In an ongoing litigation between Starbucks and an outfit called Black Bear Micro Brewery, the brewer of Mr. Charbucks and Charbucks Blend coffees, a New York Southern District judge found that notwithstanding the similarity in names and the fact that Charbucks was trying to capitalize on the Starbucks name, Charbucks did not violate trademark law.
One of the privileges provided by trademark law is a trademark holder’s right to prevent another’s use of a mark that, while not confusingly similar in a direct way, nevertheless “dilutes” the trademark holder’s registered trademark. One way to dilute a mark is to “blur” it. Blurring is pretty much as it sounds: A competitor’s use of mark that, in the court’s words, “impairs the distinctiveness of the famous mark.” When a mark is blurred, its “distinctiveness,” that element of the mark by which it is known to the public, is weakened.
In this case, the Southern District court was faced with deciding whether the marks “Mr. Charbucks” and “Charbucks Blend” diluted the Starbucks trademark. To reach a conclusion, the court had to review six factors that, while not exclusive, provided guidance in determining dilution: “(i) [t]he degree of similarity between the mark or trade name and the famous mark; (ii) [t]he degree of inherent or acquired distinctiveness of the famous mark; (iii) [t]he extent to which the owner of the famous mark is engaging in substantially exclusive use of the mark; (iv) [t]he degree of recognition of the famous mark; (v) [w]hether the user of the mark or trade name intended to create an association with the famous mark; [and] (vi) [a]ny actual association between the mark or trade name and the famous mark.” Because these elements are suggested but not exclusive, the overarching consideration is whether the blurring makes the distinctive registered mark less distinctive.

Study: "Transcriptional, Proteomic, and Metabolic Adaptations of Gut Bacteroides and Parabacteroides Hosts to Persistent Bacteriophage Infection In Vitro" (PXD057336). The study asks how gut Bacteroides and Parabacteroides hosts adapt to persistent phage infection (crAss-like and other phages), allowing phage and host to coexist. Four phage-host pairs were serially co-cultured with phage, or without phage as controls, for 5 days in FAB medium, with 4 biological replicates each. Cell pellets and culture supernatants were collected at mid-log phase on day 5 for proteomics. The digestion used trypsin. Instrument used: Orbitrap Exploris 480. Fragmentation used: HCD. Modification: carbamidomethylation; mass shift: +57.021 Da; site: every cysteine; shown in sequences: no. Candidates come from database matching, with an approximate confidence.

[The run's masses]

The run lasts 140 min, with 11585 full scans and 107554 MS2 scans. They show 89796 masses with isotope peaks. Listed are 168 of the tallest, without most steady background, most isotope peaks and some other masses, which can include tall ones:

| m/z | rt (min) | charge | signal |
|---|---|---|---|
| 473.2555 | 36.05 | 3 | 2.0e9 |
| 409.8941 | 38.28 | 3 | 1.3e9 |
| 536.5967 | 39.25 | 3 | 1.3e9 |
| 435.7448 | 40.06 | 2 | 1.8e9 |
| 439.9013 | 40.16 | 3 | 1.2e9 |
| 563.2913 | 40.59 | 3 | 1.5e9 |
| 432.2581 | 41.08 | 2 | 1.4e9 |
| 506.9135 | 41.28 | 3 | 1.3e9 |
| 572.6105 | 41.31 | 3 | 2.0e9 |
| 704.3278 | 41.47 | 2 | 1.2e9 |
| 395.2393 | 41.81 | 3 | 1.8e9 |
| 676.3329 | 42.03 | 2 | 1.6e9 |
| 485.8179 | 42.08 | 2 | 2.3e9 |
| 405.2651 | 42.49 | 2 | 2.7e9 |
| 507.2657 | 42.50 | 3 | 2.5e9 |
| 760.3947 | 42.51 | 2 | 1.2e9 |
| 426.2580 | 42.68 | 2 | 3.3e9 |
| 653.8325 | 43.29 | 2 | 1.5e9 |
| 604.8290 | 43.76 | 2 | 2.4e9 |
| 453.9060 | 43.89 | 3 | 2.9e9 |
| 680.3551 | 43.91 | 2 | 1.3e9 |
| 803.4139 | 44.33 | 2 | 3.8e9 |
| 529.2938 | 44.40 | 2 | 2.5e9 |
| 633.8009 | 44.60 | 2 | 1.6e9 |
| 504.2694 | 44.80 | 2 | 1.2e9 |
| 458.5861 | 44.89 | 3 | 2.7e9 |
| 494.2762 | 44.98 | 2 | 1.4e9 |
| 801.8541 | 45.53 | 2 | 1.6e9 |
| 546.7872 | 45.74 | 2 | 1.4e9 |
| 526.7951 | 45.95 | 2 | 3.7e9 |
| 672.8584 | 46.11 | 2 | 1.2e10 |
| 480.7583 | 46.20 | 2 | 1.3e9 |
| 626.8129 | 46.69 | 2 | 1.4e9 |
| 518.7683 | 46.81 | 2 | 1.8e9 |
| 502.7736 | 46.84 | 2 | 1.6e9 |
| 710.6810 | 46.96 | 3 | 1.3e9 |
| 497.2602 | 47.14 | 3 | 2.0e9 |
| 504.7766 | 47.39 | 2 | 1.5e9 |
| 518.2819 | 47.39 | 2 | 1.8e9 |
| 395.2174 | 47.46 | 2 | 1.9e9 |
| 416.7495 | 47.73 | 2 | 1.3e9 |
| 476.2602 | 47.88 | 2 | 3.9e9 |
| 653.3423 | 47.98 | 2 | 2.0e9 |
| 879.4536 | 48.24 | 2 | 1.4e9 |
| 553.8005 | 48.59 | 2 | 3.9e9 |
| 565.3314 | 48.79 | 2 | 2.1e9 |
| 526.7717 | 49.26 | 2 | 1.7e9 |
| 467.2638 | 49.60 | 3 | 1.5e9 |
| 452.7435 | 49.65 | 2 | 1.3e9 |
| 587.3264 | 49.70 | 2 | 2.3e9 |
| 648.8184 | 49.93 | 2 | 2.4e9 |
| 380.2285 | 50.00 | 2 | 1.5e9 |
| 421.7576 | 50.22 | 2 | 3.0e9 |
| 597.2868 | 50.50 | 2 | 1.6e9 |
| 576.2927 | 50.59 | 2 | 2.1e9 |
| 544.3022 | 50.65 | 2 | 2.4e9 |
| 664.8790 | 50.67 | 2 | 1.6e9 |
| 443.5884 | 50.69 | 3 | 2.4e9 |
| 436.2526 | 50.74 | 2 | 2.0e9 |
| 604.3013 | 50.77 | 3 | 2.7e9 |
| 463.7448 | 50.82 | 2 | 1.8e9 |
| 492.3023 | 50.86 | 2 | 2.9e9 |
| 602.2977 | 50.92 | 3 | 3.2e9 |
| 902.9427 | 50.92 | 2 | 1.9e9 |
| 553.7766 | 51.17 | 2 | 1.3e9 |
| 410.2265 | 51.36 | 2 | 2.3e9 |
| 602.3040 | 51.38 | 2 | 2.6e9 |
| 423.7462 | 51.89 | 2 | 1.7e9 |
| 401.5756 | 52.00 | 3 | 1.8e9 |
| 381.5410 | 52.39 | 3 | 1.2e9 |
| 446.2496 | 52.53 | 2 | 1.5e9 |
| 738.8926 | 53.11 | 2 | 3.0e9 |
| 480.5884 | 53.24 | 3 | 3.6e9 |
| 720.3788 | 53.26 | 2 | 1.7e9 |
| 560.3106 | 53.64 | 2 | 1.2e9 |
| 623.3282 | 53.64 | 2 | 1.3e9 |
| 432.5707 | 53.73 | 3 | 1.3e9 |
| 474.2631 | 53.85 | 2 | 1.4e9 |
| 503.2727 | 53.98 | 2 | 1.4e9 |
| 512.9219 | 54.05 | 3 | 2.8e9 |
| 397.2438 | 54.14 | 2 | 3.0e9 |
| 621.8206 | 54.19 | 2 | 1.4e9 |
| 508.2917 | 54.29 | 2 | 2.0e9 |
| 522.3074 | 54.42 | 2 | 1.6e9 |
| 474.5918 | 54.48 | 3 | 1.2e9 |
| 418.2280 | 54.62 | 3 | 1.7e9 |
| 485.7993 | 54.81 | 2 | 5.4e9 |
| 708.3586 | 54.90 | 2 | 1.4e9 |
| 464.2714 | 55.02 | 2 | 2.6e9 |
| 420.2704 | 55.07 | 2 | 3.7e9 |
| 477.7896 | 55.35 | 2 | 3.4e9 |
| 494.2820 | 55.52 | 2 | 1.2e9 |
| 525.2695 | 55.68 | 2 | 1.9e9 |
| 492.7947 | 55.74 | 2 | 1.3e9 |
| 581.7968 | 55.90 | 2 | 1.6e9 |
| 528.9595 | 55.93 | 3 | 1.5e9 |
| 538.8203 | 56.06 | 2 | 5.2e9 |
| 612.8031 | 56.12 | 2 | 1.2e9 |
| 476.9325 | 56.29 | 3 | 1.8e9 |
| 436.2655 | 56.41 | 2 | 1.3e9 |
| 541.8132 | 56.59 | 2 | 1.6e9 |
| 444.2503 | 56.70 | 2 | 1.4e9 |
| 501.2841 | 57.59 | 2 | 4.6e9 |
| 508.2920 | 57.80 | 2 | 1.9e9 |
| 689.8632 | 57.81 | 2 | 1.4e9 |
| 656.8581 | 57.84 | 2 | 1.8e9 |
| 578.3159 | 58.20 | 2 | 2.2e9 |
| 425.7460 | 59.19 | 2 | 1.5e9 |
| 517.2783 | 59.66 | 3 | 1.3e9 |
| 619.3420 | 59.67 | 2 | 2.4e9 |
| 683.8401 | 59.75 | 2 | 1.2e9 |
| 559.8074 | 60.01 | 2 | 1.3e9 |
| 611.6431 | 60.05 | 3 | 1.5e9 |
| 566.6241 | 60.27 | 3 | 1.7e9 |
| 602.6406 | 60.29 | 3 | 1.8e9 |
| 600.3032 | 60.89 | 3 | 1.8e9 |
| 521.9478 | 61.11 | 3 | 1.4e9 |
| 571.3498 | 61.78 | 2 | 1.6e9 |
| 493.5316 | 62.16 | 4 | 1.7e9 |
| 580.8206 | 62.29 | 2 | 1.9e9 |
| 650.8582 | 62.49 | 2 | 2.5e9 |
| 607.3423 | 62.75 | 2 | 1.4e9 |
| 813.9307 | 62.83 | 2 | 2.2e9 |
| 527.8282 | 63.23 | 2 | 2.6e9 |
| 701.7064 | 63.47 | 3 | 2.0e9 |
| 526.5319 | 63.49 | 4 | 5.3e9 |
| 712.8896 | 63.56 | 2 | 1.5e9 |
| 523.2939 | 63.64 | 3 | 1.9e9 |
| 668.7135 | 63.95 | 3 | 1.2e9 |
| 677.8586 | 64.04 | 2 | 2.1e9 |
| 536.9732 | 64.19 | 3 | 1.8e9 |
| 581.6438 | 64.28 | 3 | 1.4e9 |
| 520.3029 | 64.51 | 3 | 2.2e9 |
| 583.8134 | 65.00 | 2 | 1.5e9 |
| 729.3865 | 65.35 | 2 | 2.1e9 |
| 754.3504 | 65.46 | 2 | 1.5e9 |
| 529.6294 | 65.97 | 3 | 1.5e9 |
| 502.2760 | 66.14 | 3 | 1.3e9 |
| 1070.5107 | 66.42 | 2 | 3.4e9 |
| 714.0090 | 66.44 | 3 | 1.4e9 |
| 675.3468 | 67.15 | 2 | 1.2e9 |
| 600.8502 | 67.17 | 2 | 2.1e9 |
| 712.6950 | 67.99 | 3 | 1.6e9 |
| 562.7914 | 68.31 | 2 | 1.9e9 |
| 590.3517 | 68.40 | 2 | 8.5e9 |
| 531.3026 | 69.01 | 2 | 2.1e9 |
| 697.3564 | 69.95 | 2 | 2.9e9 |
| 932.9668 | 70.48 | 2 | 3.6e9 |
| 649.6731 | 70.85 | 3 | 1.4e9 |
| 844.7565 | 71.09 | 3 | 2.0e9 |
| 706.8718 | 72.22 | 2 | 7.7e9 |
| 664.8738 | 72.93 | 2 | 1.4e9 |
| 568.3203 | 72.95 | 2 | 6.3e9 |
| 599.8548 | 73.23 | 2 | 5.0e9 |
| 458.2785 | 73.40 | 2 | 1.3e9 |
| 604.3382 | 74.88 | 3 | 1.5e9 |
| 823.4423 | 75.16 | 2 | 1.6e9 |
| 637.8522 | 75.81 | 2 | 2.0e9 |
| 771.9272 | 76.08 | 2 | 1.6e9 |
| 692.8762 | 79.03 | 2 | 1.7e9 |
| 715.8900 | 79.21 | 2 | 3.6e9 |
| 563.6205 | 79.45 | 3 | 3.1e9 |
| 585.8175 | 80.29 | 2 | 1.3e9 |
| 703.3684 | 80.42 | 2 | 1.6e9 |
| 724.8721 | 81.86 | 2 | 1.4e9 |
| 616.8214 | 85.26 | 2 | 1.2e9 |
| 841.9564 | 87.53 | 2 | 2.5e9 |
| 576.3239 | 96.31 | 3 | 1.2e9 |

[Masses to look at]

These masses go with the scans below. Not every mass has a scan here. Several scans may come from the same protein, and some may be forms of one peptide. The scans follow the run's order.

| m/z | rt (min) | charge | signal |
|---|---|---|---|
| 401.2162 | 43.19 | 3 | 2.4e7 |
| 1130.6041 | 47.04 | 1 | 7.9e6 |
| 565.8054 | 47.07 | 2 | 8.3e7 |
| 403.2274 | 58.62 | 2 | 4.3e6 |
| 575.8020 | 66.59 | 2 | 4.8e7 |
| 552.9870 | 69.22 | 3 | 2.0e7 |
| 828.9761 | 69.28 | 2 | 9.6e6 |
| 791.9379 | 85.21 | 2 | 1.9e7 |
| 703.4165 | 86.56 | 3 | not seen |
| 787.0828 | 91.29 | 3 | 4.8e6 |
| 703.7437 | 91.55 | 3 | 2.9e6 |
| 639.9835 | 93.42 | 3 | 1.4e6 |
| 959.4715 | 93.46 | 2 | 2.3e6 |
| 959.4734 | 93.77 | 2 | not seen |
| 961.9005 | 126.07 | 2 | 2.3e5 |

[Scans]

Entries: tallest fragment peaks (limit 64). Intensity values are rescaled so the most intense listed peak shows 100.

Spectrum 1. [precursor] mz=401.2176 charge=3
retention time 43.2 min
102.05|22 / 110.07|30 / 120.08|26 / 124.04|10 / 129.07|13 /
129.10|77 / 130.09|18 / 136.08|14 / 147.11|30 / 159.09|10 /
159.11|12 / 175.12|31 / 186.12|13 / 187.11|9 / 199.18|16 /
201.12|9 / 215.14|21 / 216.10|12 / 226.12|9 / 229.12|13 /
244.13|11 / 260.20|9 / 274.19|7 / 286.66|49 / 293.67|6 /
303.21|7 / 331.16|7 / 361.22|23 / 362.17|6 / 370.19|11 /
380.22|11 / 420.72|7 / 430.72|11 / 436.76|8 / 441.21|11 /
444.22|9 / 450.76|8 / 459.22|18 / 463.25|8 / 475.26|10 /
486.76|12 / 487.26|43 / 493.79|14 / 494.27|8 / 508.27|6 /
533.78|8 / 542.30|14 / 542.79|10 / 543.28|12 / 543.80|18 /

Despite conceding that Starbucks’ claims satisfied the distinctiveness, exclusivity and recognition elements, and also agreed that Black Bear attempted to create an association between its product and Starbucks’, the court refused to find dilution because the way that the respective marks were used were not similar and easily distinguished by the consumer. For example, the court noted that Charbucks was always preceded by “Mr.”or “Mister,” or in conjunction with “Blend” and its logo was very different that what Starbucks used. Presumably, though, had the mark “Charbucks” been used alone, Starbucks would have made out its dilution claim.
The court expressed its concern that preventing the use of the Charbucks mark would give Starbucks too broad a right to exclude any mark that troubled Starbucks, something not provided for under law, even where defendant intended to associate its coffee with Starbucks’.
This case highlights that while some surface confusion between marks may appear, a deeper examination is required before confusion becomes a concern. Succeeding on a dilution claim against a small competitor without a meaningful market presence is made more difficult with this decision, notwithstanding the change in law designed to avoid this type of outcome, which was enacted subsequent to the United States Supreme Court’s decision in the seminal Victoria’s Secret case. Seemingly, where a small competitor tries to piggy-back off the recognition of a large and well know company’s trademark, a dilution claim seems to not always be enough to obtain an injunction.
For some tongue-in-cheek thoughts on this issue, take a look at a post by Ron Coleman, Esq.